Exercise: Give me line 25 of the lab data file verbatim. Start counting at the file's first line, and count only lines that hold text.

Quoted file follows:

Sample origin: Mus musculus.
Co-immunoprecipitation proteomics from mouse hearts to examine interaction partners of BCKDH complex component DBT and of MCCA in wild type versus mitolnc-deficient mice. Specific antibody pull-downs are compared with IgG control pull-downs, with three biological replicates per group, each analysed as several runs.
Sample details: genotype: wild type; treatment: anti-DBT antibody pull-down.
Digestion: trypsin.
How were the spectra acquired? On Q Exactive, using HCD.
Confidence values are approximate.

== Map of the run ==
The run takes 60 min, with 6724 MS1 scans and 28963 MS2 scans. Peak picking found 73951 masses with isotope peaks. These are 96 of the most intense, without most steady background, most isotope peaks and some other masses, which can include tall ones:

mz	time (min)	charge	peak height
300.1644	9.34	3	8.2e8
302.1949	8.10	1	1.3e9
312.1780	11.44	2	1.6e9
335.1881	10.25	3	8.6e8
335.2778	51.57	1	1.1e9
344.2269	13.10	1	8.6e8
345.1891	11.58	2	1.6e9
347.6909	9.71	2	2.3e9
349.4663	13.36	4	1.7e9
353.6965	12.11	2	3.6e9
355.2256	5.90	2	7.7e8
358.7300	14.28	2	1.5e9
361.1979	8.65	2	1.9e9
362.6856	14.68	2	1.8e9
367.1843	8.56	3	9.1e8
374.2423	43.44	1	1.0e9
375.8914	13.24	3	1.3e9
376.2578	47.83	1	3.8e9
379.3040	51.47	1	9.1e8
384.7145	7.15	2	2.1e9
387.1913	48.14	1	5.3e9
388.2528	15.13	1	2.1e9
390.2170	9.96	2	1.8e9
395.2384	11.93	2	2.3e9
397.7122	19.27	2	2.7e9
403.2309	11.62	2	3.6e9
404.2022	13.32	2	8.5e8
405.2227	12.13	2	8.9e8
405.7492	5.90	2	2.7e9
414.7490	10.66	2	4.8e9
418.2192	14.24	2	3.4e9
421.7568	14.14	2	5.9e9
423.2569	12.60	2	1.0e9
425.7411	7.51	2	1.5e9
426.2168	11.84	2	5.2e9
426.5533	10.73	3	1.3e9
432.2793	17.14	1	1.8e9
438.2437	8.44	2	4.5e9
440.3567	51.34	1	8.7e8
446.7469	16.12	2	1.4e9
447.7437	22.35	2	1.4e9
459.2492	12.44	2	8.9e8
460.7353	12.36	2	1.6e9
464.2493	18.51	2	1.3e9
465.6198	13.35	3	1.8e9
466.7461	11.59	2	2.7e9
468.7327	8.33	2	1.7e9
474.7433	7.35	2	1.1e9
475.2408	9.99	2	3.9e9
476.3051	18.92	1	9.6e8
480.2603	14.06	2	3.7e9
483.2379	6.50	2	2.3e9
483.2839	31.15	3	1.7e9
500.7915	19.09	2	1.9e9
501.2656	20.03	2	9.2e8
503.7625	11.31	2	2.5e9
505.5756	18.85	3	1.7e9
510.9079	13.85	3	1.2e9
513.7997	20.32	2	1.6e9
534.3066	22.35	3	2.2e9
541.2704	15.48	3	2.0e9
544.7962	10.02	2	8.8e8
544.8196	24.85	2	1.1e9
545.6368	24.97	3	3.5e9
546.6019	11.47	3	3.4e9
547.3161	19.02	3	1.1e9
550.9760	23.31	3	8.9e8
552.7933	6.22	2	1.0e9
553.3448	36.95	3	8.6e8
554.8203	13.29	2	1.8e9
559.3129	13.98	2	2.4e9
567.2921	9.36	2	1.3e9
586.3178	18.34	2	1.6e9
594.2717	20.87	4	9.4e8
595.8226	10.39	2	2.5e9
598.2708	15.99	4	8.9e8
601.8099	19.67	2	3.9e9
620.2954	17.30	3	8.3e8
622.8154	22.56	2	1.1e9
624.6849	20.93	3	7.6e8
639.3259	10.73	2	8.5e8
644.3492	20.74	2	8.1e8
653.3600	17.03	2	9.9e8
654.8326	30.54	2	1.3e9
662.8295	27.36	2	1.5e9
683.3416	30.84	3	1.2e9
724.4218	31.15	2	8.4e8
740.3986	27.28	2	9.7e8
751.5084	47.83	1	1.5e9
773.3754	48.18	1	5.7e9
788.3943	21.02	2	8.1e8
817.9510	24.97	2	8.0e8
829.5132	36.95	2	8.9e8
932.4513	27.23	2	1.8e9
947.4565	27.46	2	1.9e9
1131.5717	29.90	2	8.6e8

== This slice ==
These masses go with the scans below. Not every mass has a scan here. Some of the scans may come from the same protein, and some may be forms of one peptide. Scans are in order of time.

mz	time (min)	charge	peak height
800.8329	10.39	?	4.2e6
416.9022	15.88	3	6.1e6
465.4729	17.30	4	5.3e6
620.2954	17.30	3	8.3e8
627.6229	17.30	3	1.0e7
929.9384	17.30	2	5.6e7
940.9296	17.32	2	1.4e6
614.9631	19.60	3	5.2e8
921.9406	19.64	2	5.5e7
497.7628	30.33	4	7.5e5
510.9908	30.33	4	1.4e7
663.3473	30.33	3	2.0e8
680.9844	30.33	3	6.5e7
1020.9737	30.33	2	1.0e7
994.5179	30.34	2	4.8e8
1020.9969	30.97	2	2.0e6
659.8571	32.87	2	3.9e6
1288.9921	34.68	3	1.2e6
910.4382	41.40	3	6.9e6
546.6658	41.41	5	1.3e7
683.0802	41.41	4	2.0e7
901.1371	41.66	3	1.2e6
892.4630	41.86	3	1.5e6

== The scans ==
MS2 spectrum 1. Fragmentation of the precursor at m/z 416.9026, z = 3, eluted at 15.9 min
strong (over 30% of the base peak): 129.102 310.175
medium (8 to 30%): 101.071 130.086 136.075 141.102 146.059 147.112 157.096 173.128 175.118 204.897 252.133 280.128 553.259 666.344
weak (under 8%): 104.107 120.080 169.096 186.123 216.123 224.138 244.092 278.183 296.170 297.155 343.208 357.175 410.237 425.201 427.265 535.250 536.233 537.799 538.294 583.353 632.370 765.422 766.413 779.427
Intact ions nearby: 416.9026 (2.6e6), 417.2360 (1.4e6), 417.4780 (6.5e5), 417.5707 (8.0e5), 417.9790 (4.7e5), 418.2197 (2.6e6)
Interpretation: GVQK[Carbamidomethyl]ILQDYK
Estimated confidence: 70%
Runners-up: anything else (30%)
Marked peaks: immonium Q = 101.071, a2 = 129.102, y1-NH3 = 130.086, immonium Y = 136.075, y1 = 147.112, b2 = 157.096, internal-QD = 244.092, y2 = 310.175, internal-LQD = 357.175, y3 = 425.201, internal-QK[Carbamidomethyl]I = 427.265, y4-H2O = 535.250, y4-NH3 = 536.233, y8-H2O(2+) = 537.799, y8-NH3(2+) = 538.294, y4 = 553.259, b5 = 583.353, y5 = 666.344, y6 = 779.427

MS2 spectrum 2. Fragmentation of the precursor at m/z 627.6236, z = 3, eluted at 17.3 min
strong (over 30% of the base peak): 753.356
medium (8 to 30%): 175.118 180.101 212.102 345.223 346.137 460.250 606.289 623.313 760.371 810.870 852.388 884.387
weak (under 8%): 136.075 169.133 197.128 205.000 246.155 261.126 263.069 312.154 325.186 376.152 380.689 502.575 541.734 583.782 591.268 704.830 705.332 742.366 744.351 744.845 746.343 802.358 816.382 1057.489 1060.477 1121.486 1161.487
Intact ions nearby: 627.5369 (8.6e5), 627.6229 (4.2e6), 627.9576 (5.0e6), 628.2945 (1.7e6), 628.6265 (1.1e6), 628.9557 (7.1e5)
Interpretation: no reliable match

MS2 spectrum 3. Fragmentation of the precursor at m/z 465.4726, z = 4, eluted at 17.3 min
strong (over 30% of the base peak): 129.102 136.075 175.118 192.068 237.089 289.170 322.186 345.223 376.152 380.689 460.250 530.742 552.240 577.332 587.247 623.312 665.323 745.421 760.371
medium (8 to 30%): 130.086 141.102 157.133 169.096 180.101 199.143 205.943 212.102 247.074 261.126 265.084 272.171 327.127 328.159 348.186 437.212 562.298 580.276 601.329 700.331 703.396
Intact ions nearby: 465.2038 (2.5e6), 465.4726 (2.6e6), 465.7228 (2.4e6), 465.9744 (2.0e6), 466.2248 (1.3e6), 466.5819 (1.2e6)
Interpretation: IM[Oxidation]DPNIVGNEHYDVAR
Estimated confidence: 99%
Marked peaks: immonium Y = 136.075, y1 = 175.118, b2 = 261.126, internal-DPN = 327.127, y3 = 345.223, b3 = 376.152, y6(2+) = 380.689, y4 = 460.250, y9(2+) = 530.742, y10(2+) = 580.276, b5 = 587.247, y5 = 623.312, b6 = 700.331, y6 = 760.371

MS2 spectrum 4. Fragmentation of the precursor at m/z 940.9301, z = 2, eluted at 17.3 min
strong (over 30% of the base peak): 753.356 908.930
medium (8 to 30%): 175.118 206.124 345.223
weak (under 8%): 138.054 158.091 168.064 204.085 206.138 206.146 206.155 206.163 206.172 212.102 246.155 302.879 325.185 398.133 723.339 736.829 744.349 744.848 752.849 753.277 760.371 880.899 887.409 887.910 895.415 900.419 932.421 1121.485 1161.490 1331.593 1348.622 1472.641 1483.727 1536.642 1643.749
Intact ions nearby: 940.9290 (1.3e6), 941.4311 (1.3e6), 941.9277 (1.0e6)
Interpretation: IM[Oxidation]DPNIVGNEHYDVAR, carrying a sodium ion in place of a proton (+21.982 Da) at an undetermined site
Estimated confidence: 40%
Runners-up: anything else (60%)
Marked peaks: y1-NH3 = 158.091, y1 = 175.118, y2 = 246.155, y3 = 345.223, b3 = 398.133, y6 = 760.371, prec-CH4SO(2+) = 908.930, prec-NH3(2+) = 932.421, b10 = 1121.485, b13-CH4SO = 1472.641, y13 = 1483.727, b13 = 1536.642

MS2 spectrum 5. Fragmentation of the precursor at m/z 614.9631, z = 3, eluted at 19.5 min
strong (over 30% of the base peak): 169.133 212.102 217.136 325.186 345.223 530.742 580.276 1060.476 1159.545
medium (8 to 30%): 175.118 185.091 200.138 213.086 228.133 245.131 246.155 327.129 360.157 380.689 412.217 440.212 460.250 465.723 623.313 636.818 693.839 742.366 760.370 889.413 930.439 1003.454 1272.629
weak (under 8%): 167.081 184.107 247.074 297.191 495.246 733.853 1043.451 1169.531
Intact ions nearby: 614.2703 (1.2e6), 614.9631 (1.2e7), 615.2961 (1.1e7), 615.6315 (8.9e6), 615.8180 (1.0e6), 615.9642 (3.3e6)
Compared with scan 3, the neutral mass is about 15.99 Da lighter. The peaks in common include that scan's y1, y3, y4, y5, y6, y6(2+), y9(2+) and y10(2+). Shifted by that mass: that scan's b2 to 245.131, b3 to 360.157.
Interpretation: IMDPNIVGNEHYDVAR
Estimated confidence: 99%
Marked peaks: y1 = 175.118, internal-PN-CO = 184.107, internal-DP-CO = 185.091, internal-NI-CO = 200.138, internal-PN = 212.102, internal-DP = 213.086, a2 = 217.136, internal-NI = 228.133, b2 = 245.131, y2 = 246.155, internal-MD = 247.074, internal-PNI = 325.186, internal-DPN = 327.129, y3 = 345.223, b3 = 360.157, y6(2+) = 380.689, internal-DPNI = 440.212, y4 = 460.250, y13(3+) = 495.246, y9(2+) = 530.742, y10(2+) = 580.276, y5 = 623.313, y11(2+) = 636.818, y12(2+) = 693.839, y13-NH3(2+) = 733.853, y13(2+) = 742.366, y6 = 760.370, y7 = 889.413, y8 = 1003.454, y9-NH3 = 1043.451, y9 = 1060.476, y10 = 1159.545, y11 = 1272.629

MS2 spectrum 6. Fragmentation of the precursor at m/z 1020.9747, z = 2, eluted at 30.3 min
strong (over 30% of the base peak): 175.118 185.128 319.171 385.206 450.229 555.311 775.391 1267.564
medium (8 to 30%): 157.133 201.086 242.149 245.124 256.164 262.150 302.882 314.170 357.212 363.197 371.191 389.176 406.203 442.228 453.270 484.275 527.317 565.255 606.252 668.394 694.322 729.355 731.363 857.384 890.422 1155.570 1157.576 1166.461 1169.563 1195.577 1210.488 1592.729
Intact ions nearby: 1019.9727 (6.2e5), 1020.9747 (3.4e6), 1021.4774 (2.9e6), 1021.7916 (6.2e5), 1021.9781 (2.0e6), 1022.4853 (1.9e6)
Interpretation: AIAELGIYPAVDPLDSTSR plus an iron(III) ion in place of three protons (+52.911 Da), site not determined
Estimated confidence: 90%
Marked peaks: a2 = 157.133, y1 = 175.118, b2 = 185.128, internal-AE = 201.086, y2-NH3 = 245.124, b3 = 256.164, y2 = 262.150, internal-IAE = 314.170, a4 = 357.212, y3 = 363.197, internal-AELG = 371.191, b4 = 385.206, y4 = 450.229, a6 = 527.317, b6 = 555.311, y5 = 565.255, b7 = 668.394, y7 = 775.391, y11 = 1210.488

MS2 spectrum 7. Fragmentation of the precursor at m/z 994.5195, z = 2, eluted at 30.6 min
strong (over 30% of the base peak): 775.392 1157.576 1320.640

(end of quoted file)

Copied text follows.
374.2423	43.44	1	1.0e9